from Wiktionary, Creative Commons Attribution/Share-Alike License
- adj. Acting to exclude something
from the GNU version of the Collaborative International Dictionary of English
- adj. Tending to exclude; causing exclusion; exclusive.
from The Century Dictionary and Cyclopedia
- Tending to exclude or debar.
I saw black people who made up about half that society in my home town go from being referred to in racially insulting terms to "colored folk" and boys and girls and happy folk who loved to sing and dance and I will tell you that the most harmless seeming term used as exclusionary is poison to the human spirit.
A Supreme Court ruling this month, however, suggests that a simpler, though controversial, solution may be to weaken a longstanding part of U.S. law, known as the exclusionary rule.
This ruling in Mapp, called the exclusionary rule, was absolutely necessary at the time -- and afterwards, too, because police misconduct did not wholly stop, so a rule making it self defeating continued to be essential.
The relevant kind of practical reason has been variously called exclusionary, peremptory or pre-emptive, and content-independent.
That's way it's called the exclusionary rule, and it's supposed to, therefore, be some kind of way to enforce these rights and hope that the police will act according to the Fourth Amendment or else they're going to lose their case.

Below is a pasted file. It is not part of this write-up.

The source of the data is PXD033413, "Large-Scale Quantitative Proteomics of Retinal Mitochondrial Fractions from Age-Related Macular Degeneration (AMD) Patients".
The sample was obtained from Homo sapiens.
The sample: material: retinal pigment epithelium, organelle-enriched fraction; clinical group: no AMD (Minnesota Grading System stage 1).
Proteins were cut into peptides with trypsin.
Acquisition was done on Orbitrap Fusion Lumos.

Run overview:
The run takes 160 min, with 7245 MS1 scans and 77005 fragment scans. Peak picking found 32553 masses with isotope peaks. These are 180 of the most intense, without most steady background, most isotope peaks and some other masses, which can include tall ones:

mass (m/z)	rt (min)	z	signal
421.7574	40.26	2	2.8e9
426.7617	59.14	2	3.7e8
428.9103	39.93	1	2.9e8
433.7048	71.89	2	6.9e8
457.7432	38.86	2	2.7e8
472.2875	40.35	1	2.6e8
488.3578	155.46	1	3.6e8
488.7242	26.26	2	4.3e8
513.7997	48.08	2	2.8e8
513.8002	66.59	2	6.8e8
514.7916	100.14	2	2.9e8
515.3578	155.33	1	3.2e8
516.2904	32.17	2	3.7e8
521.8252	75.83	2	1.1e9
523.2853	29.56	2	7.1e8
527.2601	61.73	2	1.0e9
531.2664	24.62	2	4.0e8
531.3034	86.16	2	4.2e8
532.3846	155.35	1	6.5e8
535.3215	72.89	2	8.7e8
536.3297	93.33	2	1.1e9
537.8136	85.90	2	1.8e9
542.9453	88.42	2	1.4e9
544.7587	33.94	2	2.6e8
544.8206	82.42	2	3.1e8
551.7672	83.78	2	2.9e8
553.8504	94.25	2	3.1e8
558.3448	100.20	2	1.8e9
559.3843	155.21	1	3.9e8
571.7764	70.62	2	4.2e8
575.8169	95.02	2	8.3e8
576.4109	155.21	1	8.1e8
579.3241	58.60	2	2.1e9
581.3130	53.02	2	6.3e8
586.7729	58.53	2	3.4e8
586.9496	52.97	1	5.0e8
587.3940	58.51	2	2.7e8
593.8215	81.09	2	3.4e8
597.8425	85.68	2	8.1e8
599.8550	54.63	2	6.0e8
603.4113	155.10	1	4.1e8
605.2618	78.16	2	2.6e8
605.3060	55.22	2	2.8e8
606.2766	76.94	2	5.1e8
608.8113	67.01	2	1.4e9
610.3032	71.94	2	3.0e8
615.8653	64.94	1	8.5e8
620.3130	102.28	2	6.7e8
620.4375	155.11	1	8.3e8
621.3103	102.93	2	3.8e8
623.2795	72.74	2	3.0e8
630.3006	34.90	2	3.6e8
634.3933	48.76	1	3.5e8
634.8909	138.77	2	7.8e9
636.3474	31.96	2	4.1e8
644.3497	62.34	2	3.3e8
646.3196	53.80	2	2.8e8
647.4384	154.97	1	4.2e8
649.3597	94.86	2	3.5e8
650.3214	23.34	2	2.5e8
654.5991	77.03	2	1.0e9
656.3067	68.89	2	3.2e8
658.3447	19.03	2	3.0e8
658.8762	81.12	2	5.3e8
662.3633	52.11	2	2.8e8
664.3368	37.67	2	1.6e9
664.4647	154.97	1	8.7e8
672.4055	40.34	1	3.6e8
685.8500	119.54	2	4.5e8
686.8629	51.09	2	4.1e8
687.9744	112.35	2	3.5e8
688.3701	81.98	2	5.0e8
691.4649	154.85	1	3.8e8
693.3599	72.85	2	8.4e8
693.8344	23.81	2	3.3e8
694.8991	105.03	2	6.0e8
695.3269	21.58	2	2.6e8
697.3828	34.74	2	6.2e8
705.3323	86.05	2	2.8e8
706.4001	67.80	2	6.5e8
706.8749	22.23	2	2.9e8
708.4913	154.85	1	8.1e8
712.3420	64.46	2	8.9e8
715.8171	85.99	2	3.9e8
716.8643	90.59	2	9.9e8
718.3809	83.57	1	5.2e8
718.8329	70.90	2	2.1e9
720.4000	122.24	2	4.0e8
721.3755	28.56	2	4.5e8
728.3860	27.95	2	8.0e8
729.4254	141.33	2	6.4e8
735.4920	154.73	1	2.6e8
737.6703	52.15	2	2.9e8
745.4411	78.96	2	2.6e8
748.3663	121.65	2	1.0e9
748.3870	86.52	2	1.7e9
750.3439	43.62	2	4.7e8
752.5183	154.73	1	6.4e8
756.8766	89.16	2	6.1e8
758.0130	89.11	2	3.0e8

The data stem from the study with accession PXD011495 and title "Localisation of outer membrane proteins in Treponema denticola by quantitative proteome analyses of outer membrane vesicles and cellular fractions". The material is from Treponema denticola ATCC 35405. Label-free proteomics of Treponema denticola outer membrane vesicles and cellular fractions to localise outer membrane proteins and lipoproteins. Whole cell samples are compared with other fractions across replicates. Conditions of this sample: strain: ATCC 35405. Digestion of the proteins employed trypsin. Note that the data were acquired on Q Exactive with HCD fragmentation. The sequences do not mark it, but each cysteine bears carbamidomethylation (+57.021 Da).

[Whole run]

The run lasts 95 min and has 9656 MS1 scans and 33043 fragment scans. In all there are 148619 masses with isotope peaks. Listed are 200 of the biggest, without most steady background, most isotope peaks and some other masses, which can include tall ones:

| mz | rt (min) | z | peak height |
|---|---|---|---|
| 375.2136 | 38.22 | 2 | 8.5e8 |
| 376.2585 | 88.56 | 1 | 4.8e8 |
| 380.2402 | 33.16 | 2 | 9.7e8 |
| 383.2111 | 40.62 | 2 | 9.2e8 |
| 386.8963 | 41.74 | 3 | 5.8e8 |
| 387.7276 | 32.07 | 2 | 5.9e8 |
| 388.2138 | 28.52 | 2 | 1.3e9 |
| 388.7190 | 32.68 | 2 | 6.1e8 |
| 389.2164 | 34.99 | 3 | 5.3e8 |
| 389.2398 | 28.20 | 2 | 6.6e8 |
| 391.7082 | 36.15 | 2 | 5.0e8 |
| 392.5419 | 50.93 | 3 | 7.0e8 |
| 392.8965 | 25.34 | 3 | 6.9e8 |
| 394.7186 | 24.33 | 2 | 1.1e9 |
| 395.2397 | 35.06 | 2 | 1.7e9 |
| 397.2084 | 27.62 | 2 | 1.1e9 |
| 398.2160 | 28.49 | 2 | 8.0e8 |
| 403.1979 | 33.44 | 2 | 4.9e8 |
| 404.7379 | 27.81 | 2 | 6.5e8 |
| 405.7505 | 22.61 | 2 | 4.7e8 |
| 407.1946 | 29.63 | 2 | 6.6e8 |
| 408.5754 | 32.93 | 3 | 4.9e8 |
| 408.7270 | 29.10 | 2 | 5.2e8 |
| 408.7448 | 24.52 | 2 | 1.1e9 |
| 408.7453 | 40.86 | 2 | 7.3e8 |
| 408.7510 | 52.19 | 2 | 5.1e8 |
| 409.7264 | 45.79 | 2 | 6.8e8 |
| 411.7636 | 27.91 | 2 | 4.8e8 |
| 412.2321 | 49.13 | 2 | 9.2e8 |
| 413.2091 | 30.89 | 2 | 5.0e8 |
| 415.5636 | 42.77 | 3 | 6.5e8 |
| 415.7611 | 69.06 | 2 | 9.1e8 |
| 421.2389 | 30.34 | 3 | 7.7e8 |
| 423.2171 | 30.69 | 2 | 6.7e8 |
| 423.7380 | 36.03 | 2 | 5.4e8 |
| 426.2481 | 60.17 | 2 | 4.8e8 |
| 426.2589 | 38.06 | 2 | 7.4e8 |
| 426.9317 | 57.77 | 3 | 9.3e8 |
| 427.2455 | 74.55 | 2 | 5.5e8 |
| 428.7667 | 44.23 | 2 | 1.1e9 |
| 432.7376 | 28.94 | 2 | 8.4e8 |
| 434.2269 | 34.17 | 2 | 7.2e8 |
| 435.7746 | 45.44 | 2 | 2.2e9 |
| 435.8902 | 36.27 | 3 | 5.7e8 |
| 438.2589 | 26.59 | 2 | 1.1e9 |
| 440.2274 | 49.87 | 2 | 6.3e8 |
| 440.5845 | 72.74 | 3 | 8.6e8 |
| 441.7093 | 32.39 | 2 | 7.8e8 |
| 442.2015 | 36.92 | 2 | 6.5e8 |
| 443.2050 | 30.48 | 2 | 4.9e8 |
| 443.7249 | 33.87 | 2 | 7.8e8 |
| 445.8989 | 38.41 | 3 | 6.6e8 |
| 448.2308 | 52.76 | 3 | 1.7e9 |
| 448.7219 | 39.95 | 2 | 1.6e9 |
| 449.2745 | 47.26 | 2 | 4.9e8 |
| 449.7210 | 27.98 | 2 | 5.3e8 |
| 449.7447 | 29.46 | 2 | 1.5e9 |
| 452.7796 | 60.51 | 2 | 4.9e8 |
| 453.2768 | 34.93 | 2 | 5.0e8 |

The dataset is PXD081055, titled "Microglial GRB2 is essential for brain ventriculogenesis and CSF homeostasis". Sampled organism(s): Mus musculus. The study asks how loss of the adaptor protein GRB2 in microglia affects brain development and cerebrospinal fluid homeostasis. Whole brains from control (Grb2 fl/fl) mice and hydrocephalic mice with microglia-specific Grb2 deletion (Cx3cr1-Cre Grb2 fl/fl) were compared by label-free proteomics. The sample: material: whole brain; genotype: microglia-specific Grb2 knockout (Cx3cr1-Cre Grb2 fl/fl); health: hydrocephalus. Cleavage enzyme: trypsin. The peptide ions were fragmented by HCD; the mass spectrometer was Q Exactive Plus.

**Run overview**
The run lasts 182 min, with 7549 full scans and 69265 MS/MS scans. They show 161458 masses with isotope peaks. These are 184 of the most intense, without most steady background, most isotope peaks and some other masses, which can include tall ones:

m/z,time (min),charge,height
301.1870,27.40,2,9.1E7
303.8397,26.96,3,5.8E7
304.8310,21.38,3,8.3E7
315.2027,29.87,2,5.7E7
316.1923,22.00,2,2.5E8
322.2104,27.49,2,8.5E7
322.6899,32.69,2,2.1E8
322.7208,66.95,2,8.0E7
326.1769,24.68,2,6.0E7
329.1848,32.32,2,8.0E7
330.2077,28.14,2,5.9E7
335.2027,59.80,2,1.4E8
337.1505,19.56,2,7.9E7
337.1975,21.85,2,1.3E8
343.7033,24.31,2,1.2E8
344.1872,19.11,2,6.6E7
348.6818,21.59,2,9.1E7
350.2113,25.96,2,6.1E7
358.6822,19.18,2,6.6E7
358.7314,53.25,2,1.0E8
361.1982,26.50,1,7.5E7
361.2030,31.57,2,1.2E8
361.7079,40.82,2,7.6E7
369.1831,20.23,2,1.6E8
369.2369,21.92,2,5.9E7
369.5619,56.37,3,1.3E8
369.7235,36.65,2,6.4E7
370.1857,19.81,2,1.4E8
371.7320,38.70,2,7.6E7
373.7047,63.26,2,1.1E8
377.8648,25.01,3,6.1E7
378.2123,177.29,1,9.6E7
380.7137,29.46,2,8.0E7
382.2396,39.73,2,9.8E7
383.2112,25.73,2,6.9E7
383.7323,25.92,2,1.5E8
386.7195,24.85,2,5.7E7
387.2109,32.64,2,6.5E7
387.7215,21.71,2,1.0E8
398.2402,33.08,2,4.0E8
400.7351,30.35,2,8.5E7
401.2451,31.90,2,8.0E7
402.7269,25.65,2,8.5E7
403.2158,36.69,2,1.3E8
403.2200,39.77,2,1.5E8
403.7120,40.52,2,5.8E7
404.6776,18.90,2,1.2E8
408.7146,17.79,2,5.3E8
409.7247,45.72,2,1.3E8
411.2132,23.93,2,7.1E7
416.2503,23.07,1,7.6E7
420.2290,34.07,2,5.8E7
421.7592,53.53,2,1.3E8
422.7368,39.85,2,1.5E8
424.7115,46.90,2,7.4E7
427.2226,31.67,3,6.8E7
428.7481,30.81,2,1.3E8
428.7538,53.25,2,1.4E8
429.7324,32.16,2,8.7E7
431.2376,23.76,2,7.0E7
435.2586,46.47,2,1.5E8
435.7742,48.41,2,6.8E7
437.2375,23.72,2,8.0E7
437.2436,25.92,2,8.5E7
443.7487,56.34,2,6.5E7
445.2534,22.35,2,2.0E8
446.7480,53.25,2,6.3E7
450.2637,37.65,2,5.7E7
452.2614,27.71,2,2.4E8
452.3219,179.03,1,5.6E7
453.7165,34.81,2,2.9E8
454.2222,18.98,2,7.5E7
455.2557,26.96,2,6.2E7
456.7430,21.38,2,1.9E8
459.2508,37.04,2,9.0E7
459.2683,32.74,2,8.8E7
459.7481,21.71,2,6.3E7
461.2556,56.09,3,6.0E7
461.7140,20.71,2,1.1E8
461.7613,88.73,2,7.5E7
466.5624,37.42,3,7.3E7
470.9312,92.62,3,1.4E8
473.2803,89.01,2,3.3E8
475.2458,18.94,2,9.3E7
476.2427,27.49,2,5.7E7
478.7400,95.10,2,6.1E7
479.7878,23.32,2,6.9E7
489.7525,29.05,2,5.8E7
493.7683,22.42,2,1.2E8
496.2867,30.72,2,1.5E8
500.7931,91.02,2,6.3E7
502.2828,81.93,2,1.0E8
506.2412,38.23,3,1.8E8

The Supreme Court in some past cases has applied the so - called exclusionary rule to illegally obtained evidence, barring its use at trial.
In a five-to-four ruling, the court voted to impose new limits on the so-called exclusionary rule, which dismisses evidence obtained from unreasonable searches or seizure.
The justices split 5-4 along ideological lines to apply new limits to the court's so-called exclusionary rule, which generally requires evidence to be suppressed if it results from a violation of a suspect's Fourth Amendment right to be free from unreasonable searches or seizure.
Under the so-called exclusionary rule, established by the court in federal cases in
Years ago the Supreme Court decided there must be some consequence of violating the Fourth Amendment, and developed what has come to be called the exclusionary rule; if the search or arrest is not proper, any evidence seized as a result cannot be used in court.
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